Protesters demanding government action on home insulation blocked four junctions of the M25, leading to dozens of arrests during Monday’s morning commute.
Activists from Insulate Britain sat on the road holding banners at several junctions on the UK’s busiest motorway.
The diversions and road closures caused traffic chaos as people tried to get to work during rush hour. National Highways said there was disruption at Junction 3 for Swanley in Kent, Junction 6 for Godstone in Surrey, Junction 14 for Heathrow Terminal 5, Junction 20 for Kings Langley in Hertfordshire, and Junction 31 for Purfleet in Essex.
Police forces from across the South East were called to deal with the disruption, and at least 74 arrests were made.
Metropolitan Police officers arrested 14 people, and chaired a meeting with a number of agencies on Monday to share information. A spokesman said: “We are working with colleagues at Heathrow Airport to establish what, if any, impact the protest had on the airport.”
Surrey Police said 18 protesters had been arrested at the demonstrations at Junctions 6 and 14. Essex Police said 12 people had been arrested at junction 31 of the M25, whilst Hertfordshire Police arrested 18 people.
It is thought this number will rise.
A spokesman for Essex Police said: “We received a call shortly before 8.15am today reporting a number of people were blocking the road near to Junction 31 for Lakeside.
“Officers attended and worked to resolve the situation quickly and safely and this included shutting the road.
“Twelve people were subsequently arrested on suspicion of highways obstruction and they are currently in custody.The road has now re-opened.”
Videos from the scene showed scenes turning ugly as motorists swore at the protesters, with one man appearing to get out of his car and try to drag an activist off the road.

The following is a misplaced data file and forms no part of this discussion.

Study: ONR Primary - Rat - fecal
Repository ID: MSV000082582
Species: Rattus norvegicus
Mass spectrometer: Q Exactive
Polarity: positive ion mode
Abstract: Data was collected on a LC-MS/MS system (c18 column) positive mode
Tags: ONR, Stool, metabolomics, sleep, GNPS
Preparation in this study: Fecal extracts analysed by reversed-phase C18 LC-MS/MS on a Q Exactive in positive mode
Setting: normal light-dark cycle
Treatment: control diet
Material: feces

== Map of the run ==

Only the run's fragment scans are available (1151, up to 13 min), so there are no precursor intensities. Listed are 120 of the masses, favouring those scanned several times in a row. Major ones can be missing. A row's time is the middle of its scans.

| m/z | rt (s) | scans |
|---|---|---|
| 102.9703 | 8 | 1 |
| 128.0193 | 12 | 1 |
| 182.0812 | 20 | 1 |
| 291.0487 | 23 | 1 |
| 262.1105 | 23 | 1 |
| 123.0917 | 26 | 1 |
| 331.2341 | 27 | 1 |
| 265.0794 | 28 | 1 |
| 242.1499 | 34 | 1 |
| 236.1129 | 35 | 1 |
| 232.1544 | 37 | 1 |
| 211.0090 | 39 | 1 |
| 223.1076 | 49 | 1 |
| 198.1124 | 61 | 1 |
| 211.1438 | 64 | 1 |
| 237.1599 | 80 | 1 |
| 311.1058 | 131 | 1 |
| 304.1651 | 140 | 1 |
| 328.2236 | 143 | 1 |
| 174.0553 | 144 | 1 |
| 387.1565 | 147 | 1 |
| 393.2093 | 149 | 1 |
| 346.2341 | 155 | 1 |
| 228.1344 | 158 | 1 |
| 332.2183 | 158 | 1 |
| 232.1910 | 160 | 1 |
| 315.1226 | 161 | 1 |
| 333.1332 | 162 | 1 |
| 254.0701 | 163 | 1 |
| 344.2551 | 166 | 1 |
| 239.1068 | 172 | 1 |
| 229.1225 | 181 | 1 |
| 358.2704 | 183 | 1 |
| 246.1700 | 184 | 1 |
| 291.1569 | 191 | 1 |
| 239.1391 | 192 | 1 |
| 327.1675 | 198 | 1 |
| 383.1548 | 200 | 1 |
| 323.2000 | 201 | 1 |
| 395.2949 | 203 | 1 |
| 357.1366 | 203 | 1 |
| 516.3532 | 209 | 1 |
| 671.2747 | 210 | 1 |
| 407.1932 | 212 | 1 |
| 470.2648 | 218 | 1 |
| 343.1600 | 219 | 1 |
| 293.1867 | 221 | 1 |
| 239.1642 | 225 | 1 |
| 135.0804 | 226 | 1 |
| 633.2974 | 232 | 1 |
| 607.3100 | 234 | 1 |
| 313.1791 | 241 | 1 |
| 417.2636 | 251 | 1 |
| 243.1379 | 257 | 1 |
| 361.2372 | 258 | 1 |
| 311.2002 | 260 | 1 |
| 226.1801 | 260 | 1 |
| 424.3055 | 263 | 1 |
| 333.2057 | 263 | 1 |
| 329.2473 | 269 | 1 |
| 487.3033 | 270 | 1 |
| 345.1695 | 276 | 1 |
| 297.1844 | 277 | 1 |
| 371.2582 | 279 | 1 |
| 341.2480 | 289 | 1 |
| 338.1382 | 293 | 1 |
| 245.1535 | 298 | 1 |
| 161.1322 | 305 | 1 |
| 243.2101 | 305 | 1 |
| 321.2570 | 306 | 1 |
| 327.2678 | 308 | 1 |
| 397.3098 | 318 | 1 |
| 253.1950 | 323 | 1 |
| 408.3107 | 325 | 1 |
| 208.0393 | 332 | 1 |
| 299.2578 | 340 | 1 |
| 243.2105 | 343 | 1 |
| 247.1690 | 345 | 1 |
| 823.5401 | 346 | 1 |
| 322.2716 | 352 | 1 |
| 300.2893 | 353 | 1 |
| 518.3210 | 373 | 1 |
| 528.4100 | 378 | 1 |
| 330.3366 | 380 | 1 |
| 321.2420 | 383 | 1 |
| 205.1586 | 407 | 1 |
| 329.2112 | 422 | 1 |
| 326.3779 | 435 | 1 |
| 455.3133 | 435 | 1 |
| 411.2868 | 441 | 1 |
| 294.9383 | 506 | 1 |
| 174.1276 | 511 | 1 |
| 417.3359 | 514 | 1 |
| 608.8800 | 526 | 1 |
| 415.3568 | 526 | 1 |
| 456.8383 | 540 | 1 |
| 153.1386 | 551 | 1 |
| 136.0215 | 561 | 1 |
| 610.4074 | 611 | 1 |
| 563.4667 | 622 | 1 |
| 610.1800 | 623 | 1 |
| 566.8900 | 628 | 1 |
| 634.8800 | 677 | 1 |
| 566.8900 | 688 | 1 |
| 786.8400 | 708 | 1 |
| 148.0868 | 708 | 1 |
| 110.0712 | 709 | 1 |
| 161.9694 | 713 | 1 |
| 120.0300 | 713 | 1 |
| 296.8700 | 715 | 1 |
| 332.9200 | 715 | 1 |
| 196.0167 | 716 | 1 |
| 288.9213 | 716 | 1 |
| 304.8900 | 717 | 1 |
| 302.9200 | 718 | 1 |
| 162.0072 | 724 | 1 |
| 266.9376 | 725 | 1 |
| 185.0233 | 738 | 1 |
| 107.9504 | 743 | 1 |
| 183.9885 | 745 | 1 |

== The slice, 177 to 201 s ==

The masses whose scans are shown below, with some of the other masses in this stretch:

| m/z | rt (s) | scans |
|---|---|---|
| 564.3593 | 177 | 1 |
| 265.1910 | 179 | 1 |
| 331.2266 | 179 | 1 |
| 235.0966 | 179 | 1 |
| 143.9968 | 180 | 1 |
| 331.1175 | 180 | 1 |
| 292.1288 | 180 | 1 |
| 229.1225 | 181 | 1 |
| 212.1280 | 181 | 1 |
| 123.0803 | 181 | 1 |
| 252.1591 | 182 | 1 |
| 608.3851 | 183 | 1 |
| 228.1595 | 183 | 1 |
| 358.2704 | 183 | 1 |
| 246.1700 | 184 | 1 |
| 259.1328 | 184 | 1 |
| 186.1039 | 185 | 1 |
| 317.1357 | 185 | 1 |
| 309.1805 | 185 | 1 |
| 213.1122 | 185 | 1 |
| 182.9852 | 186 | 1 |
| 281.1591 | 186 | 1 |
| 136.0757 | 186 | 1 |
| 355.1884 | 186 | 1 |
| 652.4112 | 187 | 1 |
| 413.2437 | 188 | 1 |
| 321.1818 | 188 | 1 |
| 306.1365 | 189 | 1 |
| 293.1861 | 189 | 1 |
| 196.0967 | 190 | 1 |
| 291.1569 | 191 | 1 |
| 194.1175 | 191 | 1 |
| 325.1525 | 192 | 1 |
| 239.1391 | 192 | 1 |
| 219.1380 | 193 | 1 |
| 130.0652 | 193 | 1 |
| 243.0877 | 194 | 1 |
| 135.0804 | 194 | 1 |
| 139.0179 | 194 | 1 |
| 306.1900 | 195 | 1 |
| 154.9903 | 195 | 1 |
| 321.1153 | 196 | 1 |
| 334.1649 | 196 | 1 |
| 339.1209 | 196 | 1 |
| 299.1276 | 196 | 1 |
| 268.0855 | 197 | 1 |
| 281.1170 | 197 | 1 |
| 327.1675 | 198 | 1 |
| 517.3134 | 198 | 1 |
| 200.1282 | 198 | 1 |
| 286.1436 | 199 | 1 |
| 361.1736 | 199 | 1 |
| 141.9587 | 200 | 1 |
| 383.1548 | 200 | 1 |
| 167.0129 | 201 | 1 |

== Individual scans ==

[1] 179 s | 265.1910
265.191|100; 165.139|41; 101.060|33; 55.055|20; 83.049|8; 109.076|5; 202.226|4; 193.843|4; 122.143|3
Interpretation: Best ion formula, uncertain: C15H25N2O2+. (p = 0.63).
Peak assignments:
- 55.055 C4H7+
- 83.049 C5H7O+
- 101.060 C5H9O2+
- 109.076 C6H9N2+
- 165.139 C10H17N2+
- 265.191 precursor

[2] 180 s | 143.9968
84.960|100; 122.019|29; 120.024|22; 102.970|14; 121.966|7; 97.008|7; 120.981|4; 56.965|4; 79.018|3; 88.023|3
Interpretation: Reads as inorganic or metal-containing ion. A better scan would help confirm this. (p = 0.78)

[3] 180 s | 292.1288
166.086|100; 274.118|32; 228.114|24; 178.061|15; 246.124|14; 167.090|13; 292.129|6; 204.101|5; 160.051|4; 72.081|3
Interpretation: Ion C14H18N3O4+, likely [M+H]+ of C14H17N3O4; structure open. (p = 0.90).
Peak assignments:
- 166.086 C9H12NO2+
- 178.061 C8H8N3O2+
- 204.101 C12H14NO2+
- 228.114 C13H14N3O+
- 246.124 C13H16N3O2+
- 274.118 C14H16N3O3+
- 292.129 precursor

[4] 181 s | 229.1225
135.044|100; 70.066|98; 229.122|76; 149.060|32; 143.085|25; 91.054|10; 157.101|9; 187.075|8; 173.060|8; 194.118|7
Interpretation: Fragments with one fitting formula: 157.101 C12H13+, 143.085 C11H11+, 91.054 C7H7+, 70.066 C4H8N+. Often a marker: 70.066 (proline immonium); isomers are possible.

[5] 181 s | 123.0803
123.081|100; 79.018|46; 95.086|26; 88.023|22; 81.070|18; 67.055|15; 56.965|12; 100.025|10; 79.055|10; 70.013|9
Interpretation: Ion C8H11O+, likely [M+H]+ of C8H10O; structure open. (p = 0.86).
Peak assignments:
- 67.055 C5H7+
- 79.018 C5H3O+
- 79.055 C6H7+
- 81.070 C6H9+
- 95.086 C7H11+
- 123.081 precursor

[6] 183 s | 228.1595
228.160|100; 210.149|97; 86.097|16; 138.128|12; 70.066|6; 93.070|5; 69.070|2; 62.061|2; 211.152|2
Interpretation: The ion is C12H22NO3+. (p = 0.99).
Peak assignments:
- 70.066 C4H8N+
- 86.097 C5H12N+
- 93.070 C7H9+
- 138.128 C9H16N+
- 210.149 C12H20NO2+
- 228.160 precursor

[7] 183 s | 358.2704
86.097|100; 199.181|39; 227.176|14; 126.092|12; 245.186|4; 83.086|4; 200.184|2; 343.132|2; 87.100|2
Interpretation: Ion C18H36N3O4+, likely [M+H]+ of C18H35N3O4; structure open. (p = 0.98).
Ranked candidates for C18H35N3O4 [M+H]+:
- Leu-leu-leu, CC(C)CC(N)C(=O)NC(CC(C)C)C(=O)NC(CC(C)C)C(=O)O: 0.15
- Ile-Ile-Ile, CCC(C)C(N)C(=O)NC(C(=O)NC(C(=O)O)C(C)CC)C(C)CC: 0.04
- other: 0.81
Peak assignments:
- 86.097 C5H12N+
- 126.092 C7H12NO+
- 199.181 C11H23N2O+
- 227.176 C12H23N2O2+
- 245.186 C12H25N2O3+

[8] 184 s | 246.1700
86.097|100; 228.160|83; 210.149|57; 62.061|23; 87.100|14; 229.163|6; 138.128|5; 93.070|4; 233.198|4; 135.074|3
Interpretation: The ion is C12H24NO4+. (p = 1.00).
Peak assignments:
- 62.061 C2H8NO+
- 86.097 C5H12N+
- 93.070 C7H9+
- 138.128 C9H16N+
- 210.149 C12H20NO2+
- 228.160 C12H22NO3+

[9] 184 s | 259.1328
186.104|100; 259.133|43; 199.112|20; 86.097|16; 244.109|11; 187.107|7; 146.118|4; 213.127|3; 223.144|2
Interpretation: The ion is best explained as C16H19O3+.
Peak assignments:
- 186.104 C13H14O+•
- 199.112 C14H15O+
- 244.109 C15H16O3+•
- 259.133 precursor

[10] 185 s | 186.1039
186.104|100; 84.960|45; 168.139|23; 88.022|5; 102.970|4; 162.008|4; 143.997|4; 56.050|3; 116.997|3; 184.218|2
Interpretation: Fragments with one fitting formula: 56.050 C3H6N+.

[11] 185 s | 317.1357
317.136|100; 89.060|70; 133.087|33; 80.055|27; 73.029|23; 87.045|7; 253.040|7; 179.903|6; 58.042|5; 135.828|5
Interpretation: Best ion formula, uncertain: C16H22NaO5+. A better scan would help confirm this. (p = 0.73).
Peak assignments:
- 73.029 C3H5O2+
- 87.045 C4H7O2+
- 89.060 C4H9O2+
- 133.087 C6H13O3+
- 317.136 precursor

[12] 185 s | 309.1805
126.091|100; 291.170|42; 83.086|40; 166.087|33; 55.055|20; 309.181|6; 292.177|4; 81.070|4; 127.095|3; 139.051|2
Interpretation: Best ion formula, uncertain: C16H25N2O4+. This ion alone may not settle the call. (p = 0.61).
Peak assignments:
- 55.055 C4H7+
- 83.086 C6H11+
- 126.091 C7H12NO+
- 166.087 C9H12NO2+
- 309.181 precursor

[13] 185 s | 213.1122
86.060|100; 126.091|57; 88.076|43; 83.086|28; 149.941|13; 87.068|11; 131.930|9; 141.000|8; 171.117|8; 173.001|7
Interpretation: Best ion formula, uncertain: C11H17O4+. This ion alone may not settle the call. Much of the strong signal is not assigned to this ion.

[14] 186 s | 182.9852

Chief Inspector Paul Austin said: “This incident caused significant disruption and our officers worked to resolve it as quickly and safely as possible.
“I want to thank the drivers affected for their patience and understanding.”
The M25 protest, in pictures
Who are Insulate Britain?
The group was launched on Aug 20 by members of Extinction Rebellion, with one demand: that Boris Johnson’s Government insulate every house in the UK.
In a video citing climate issues and people having to choose between heating their homes and feeding their families, it said if the demands were not met by Sept 1, further action would be taken.
This action was the disruption on the M25.
Insulate Britain has a tiny following on social media – with 441 likes on Facebook and only 329 followers on Twitter in the hour that followed arrests around the motorway.
What are the group saying?
Insulate Britain describes itself as “a new group demanding that the Government gets on with the job of insulating Britain’s homes”.
Its website warned that the disruption on Monday morning is “just the start”, and “action will continue until the Government makes a meaningful commitment to insulate Britain’s 29 million leaky homes”.
One supporter, Liam Norton, a 36-year-old electrician from London, said he is “shocked at the lack of significant action from our Government”.
He went on: “It’s a no brainer. Insulating Britain will reduce emissions, provide hundreds of thousands of jobs and stop our elderly dying in cold homes each winter. So stop messing about, Boris, and get on with the job.
“As soon as a statement is made that we can trust and is meaningful, we will get off the roads.”
Another activist, Zoe Cohen, 51, from Warrington, Cheshire, said: “Boris needs to stop making things worse – with all their road building, airport expansion, HS2 white elephant and new oil fields – and get on with the obvious stuff like insulating the 29 million homes that need to come off fossil fuels.
“We can’t get to net zero if they don’t take responsibility for this. Only the Government can make this happen.”
‘Not only incredibly dangerous… but also backfires in environmental terms’
AA president Edmund King said: “This action is not only incredibly dangerous in potentially putting lives at risk but it also backfires in environmental terms by causing more delays and more vehicle emissions.
“These are some of the busiest sections of the M25 where tens of thousands of drivers will have been affected and has a negative knock-on effect on economic activity.”
National Highways head of service delivery for the South East Sean Martell said: “We work hard with police and other partners to limit the effects of protests on the strategic road network.
“We will do all we can to keep drivers up to date and on the move.”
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